Friday, November 5, 2010


It sounds like a recipe for success: take the surprisingly popular HTC HD2, shrink it down some, and offer it as a more pocketable alternative. Yet out of the three devices HTC announced at Mobile World Congress in February, the HTC HD mini has prompted the least interest. The HD mini has to convince prospective buyers not only of its own merits but that it’s worth buying into an ageing OS that’s just months away from replacement. Can it deliver? Check out the full SlashGear review after the cut.
At its launch, HTC told us that the HD mini embodies their new “Hidden Power” design ethos, where the structural form of a device is embraced by its aesthetic rather than hidden away. Most obvious are the four exposed screw heads that emerge through the rubbery back cover, being not just decorative but what’s actually holding the whole phone together. The front, meanwhile, is a single pane of glass, with a 3.2-inch HVGA 320 x 480 capacitive touchscreen and five touch-sensitive buttons for Call, Home, Start, Back and End. On the side there’s a volume rocker while up top a small power button doubles as the lock key; on the very bottom there’s a microUSB port.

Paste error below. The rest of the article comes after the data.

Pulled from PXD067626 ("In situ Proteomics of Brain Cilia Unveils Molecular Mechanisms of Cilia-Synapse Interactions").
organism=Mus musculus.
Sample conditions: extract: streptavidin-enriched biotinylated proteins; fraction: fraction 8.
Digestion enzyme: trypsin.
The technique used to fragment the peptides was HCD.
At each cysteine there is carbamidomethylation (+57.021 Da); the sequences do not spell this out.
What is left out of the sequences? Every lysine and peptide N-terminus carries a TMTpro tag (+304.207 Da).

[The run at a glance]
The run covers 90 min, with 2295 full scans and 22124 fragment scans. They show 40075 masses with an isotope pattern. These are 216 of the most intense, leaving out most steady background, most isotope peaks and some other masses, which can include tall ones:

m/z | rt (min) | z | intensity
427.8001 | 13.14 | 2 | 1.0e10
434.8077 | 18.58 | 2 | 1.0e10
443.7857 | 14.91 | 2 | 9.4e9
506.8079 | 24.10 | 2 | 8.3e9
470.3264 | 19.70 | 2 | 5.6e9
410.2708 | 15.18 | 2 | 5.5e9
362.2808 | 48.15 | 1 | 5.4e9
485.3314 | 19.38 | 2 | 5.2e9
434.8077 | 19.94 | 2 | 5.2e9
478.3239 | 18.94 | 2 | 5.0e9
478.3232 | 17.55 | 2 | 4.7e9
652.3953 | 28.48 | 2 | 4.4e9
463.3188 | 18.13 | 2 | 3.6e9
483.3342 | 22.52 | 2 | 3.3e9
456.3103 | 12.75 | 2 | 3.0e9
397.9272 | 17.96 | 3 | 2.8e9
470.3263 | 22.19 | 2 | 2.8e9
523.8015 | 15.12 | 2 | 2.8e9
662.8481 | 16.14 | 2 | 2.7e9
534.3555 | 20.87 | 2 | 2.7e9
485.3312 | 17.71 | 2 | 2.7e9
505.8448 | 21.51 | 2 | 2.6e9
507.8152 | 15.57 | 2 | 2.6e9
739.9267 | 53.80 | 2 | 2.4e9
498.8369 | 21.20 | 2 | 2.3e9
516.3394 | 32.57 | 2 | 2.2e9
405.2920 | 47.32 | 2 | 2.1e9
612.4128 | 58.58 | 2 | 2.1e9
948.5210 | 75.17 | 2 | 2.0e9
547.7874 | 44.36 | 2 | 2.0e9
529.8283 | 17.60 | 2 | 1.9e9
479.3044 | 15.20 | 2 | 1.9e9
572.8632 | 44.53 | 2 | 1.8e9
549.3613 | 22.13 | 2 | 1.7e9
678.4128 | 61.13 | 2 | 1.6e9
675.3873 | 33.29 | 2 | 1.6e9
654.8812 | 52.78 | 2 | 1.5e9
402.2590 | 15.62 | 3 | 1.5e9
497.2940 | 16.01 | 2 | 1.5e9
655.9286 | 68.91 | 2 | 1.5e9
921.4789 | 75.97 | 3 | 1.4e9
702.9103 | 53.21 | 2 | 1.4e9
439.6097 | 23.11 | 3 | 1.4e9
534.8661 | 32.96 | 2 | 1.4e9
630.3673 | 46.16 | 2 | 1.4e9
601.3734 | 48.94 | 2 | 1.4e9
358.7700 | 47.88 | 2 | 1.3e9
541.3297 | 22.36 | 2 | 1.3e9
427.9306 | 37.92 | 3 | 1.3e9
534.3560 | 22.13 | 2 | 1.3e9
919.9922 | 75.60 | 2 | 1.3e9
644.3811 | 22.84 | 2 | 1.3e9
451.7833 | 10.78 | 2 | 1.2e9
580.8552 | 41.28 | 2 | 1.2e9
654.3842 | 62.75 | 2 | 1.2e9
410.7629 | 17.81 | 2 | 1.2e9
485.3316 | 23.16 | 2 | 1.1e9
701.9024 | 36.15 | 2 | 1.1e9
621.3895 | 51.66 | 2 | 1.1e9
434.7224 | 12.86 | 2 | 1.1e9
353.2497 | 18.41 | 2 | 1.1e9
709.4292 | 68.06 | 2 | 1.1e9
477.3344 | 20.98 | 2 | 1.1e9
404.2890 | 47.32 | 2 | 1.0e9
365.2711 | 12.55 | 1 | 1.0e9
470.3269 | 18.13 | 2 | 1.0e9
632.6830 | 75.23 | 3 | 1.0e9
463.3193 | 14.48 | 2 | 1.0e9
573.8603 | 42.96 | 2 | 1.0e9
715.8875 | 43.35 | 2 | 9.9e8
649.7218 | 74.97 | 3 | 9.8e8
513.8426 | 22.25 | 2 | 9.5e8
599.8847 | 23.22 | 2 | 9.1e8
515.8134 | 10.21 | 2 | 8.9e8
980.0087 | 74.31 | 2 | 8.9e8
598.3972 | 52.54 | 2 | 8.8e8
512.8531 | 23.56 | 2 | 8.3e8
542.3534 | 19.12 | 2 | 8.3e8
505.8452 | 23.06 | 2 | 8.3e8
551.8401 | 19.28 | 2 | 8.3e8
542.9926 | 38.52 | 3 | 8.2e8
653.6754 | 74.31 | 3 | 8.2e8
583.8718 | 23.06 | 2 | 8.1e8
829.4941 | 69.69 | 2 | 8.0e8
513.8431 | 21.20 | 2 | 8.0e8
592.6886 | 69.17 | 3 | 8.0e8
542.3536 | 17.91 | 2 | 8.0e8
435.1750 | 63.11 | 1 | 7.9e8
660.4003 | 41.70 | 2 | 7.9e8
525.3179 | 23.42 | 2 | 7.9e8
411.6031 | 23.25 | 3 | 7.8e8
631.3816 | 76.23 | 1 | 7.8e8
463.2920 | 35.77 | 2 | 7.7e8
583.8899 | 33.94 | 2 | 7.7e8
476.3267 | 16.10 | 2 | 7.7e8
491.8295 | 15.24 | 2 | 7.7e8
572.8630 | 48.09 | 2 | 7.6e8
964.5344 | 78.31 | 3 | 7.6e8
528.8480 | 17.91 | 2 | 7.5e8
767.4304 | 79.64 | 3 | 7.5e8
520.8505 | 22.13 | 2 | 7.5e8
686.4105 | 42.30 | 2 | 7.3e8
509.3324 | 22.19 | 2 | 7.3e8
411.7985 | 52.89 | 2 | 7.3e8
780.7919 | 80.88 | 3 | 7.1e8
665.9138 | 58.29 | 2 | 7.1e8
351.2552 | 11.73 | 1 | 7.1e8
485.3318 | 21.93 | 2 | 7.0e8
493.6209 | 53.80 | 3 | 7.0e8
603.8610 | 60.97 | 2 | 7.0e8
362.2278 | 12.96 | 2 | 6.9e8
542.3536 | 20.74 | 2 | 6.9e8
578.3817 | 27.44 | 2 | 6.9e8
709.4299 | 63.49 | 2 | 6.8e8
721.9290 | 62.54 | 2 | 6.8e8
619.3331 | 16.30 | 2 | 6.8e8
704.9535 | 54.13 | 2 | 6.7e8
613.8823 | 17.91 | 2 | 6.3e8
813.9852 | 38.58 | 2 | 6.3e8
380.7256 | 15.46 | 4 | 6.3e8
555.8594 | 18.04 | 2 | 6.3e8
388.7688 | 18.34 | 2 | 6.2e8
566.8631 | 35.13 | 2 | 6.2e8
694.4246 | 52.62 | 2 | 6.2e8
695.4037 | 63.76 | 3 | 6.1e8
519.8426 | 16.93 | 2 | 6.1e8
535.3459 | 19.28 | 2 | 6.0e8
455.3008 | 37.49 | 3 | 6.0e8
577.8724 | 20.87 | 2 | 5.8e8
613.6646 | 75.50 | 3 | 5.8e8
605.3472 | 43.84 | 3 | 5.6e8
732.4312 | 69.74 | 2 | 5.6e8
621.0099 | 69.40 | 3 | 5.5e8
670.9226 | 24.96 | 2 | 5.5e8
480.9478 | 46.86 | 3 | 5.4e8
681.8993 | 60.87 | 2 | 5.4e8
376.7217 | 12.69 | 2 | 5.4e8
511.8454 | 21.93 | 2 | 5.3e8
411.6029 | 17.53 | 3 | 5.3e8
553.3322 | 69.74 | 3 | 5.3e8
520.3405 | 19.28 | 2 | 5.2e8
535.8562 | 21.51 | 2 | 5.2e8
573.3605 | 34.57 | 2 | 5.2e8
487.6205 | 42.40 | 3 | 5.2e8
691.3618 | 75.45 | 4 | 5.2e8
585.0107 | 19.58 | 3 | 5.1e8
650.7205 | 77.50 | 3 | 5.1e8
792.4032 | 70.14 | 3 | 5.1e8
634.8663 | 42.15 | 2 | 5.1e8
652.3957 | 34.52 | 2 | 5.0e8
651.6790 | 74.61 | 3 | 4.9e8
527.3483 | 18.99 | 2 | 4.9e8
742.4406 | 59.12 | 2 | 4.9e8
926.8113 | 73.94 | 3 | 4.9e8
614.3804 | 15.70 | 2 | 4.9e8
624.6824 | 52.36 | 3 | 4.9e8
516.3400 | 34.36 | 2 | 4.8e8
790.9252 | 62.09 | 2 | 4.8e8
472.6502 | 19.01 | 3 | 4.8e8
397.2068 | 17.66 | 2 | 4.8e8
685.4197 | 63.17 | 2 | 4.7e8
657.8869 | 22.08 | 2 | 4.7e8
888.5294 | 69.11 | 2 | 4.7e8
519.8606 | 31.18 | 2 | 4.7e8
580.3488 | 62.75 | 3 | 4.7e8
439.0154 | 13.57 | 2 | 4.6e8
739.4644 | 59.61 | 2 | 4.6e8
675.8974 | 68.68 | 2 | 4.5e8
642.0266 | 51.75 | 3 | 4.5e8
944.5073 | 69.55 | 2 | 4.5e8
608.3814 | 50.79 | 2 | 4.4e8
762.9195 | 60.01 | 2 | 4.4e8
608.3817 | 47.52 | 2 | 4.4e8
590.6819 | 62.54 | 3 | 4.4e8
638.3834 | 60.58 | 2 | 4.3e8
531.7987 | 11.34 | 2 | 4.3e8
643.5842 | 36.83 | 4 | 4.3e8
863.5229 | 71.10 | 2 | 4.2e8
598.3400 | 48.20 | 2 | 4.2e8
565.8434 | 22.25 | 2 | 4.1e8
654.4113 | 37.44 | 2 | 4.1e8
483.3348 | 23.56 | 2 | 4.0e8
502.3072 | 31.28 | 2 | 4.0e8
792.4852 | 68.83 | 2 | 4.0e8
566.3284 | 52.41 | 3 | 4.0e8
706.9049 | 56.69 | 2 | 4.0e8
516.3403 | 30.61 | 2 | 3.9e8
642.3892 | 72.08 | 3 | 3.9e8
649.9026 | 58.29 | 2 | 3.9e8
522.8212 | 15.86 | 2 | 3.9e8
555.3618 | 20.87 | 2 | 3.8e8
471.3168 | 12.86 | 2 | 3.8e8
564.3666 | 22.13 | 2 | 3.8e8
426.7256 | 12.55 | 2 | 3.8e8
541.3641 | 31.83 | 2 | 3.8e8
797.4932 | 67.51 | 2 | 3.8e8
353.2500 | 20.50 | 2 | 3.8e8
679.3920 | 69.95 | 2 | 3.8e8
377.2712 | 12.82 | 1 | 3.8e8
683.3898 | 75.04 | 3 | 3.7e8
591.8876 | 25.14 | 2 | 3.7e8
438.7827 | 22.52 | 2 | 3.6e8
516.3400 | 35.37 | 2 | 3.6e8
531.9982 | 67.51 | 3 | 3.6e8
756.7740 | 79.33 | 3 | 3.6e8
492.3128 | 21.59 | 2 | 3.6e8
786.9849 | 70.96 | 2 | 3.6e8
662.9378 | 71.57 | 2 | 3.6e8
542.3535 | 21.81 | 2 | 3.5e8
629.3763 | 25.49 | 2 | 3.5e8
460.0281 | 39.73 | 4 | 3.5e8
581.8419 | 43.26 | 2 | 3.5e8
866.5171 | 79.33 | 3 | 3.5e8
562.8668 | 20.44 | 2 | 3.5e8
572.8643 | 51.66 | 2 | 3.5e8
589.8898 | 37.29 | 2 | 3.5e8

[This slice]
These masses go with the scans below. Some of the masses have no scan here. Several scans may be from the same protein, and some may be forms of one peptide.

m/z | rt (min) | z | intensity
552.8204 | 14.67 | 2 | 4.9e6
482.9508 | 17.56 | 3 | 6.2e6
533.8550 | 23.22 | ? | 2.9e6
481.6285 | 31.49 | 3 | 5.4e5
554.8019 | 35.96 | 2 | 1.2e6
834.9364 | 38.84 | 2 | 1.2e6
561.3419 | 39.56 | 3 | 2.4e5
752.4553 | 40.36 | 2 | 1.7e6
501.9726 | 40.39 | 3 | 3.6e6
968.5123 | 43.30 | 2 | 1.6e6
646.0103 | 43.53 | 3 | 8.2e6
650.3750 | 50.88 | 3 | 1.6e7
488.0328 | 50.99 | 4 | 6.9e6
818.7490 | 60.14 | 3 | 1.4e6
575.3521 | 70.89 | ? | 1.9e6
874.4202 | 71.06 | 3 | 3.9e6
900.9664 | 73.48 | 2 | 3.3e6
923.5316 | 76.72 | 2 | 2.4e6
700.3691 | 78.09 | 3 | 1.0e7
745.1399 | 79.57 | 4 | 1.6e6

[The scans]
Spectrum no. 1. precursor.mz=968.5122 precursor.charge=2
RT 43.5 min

Take off the rubberised back plate and you’ll find HTC have finished the entire rear of the phone with a bright yellow finish, complete with matching battery. It’s eye-catching, certainly, but we can’t help but wish you could see it without having to open the whole thing up. HTC expect transparent or colored aftermarket cases to show up shortly after the HD mini launches, but they’ll need to be more than just silicone skins since the antenna is embedded into the lower section of the cover. It remains to be seen whether HTC’s business market will see the appeal. For more Deta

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